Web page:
FTC again delays Red Flags Rule enforcement deadline

Fifth extension comes at the request of members of Congress who are considering limiting the scope of businesses covered by the law.

The Federal Trade Commission on Friday announced that it has again delayed enforcement of the Red Flags Rule at the request of members of Congress.

The deadline to comply with the law, which is intended to prevent identity theft, is now Dec. 31, 2010 for the financial institutions and creditors governed by the FTC. The extension doesn't affect other financial regulatory agencies' ongoing enforcement of the Red Flags Rule.

This is the fifth time the FTC has extended its Red Flags Rule enforcement deadline. The last extension was in November, also at the request of members of Congress.

In its announcement, the FTC urged Congress to act quickly to resolve questions about what organizations are covered by the Red Flags Rule and prevent the need for additional enforcement delays.

"Congress needs to fix the unintended consequences of the legislation establishing the Red Flags Rule -- and to fix this problem quickly. We appreciate the efforts of Congressmen Barney Frank and John Adler for getting a clarifying measure passed in the House, and hope action in the Senate will be swift," FTC Chairman Jon Leibowitz said in a prepared statement. "As an agency we're charged with enforcing the law, and endless extensions delay enforcement."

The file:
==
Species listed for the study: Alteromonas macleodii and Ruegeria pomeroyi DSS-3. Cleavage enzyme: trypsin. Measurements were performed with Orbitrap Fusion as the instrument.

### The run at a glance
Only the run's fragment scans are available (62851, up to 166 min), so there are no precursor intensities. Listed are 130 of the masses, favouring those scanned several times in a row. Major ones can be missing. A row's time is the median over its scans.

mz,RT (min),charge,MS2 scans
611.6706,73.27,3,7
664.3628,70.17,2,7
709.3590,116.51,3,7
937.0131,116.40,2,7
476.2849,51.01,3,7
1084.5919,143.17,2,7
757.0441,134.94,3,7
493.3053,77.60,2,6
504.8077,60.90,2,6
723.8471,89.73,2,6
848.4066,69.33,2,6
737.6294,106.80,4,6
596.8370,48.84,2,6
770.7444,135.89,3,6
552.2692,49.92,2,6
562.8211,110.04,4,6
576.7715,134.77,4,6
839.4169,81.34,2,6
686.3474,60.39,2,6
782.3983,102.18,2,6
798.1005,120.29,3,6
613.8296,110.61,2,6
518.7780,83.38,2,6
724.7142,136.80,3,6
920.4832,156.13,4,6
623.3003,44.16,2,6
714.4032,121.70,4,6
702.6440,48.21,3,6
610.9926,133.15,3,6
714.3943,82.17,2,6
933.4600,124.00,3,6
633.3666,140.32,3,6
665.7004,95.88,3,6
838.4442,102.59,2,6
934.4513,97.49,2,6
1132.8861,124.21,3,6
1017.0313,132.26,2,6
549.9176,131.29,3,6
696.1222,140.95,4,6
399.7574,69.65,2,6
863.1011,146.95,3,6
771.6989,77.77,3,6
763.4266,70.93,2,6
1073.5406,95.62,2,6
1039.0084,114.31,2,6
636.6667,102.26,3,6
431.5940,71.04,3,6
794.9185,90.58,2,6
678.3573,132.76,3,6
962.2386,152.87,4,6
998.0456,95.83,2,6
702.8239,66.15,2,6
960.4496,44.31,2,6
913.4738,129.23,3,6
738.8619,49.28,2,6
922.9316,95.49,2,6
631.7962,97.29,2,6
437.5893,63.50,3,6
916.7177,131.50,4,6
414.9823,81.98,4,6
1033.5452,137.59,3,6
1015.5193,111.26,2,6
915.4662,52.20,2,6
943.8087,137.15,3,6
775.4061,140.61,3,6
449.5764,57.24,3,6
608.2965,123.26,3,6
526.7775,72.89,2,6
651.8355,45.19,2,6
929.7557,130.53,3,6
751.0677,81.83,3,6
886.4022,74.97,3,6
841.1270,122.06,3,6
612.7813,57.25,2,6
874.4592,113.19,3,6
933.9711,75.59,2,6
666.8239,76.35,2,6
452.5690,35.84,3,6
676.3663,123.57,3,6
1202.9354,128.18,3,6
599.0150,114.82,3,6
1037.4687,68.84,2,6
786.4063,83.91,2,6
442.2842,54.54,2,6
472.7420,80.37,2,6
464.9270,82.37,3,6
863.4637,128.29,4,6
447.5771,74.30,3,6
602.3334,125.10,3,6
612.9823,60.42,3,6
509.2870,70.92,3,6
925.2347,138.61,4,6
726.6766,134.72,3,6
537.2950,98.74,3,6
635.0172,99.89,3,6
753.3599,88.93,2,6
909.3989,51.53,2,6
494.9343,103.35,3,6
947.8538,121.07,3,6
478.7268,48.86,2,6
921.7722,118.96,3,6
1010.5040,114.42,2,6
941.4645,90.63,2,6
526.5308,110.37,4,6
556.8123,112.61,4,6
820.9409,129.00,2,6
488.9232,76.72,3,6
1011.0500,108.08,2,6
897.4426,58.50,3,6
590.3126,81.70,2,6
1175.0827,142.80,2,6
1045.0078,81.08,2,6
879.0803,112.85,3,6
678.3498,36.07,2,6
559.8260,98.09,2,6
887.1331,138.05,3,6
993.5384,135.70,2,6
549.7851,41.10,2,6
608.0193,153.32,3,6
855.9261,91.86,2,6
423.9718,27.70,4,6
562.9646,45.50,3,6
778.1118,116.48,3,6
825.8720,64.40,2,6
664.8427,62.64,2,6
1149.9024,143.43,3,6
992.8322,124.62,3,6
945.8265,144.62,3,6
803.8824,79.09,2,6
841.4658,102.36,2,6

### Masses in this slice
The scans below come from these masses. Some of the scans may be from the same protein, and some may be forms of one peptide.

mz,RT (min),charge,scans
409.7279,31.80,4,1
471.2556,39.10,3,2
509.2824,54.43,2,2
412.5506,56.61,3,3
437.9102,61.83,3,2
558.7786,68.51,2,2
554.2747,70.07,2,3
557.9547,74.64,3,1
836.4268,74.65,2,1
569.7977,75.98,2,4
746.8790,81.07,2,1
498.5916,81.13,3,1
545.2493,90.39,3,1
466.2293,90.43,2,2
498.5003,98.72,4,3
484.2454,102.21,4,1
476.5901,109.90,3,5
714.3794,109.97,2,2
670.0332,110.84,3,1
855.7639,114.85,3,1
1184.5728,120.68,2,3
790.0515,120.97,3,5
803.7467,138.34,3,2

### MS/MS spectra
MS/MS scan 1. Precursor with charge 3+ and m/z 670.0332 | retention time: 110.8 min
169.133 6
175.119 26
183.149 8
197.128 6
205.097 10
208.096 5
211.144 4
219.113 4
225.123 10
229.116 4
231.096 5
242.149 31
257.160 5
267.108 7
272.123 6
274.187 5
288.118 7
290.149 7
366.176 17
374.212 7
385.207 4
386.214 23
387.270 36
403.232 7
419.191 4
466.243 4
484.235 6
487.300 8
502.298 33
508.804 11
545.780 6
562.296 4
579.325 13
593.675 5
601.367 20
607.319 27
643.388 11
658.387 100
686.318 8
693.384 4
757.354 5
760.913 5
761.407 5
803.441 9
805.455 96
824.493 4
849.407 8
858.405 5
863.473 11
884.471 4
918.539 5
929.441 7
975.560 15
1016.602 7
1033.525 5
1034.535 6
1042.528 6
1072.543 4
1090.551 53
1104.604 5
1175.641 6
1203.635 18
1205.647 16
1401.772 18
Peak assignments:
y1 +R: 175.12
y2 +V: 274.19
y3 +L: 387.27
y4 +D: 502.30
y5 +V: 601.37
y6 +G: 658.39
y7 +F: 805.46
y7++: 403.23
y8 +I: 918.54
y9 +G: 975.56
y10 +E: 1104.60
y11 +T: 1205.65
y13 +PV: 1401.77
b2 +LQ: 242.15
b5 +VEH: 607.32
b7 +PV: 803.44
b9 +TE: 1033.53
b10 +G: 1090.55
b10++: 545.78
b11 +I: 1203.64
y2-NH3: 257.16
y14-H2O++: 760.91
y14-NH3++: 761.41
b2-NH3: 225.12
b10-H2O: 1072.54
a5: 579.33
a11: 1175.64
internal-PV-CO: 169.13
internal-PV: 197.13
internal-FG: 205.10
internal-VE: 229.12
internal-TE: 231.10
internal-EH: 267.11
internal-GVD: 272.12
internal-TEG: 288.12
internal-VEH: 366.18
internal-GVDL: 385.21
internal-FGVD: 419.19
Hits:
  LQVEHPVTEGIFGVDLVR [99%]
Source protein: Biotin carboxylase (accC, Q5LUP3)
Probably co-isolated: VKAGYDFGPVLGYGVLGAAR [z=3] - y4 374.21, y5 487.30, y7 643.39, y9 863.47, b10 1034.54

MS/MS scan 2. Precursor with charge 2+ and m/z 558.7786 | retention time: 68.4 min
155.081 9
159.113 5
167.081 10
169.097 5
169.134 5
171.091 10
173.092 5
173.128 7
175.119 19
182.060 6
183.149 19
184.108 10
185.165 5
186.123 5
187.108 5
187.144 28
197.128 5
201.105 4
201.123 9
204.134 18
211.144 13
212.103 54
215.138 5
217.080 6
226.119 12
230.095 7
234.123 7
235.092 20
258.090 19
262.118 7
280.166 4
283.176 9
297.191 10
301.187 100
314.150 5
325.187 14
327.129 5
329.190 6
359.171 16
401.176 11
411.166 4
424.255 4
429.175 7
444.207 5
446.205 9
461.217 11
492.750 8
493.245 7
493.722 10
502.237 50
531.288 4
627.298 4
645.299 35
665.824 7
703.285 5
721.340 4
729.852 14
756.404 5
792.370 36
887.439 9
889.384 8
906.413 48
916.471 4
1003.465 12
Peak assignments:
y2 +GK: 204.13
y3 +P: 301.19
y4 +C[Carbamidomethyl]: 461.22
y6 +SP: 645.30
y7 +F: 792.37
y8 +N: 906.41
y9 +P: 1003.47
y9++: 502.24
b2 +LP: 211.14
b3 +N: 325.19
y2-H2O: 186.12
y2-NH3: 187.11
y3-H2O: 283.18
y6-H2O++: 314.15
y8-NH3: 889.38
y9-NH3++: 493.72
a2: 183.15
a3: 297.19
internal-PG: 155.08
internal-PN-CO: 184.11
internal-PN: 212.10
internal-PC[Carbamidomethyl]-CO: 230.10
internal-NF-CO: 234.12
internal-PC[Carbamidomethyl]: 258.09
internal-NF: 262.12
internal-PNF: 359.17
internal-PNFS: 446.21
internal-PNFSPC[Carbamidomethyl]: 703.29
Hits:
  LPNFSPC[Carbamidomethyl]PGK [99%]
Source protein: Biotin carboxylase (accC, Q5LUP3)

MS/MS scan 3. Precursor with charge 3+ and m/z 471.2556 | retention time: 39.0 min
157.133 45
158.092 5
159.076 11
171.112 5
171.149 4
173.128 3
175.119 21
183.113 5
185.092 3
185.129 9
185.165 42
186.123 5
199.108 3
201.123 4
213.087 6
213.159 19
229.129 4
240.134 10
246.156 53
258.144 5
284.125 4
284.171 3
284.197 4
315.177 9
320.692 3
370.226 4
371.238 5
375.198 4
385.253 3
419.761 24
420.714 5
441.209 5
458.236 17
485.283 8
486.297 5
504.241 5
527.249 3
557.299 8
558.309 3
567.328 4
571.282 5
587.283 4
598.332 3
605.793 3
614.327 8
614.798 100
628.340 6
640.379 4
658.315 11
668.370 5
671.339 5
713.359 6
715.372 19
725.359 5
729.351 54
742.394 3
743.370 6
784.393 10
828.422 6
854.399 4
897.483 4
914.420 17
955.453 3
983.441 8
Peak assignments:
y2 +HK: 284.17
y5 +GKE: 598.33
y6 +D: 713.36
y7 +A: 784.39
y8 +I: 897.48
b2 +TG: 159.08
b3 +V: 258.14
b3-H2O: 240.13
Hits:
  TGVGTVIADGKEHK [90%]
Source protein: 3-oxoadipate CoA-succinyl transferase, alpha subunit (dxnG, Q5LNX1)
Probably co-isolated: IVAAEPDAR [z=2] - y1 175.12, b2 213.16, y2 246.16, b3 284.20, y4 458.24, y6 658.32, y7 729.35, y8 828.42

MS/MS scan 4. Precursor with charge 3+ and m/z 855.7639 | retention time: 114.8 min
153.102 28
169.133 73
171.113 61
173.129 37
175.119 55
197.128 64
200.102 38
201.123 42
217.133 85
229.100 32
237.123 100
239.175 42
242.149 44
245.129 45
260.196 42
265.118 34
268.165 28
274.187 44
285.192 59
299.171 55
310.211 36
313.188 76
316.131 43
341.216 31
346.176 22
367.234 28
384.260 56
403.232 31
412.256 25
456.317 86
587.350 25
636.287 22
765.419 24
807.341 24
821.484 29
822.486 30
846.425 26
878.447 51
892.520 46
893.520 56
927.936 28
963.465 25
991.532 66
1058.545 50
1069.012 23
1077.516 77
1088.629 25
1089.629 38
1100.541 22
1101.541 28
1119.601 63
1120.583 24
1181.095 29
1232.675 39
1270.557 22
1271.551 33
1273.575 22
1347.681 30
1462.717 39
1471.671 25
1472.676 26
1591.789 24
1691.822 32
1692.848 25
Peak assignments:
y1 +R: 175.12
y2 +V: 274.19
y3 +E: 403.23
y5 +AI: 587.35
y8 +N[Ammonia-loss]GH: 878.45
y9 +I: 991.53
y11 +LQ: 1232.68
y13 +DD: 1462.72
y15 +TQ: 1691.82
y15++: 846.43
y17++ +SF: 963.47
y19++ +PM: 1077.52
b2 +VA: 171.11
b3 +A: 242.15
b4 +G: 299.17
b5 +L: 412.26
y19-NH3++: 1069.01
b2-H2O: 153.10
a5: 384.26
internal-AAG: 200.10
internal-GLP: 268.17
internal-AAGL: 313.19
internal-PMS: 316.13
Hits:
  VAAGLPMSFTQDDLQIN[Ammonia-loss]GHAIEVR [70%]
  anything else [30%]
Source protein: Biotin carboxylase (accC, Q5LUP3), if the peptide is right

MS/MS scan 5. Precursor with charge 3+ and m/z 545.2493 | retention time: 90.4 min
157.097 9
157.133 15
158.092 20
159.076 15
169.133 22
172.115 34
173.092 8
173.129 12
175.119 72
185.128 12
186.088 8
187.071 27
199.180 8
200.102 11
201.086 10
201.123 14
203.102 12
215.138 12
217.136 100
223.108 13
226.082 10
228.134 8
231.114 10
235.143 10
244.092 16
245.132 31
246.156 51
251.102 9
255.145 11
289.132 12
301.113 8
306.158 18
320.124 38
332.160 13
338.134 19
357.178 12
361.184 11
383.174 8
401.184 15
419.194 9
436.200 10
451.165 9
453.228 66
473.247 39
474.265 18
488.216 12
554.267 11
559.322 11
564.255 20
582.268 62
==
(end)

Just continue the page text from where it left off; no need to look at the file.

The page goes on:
The American Medical Association last week filed a lawsuit in federal court to prevent the FTC from extended the Red Flags Rule to physicians. The American Bar Association filed suit last August to bar the FTC from applying the rule to practicing lawyers.

The Red Flags Rule, developed under the Fair and Accurate Credit Transactions Act, was issued by the FTC and federal banking regulators in October 2007. It requires financial institutions and creditors to implement a written program designed to spot patterns and practices - red flags - that indicate possible identity theft.

Dig deeper on FACTA law requirements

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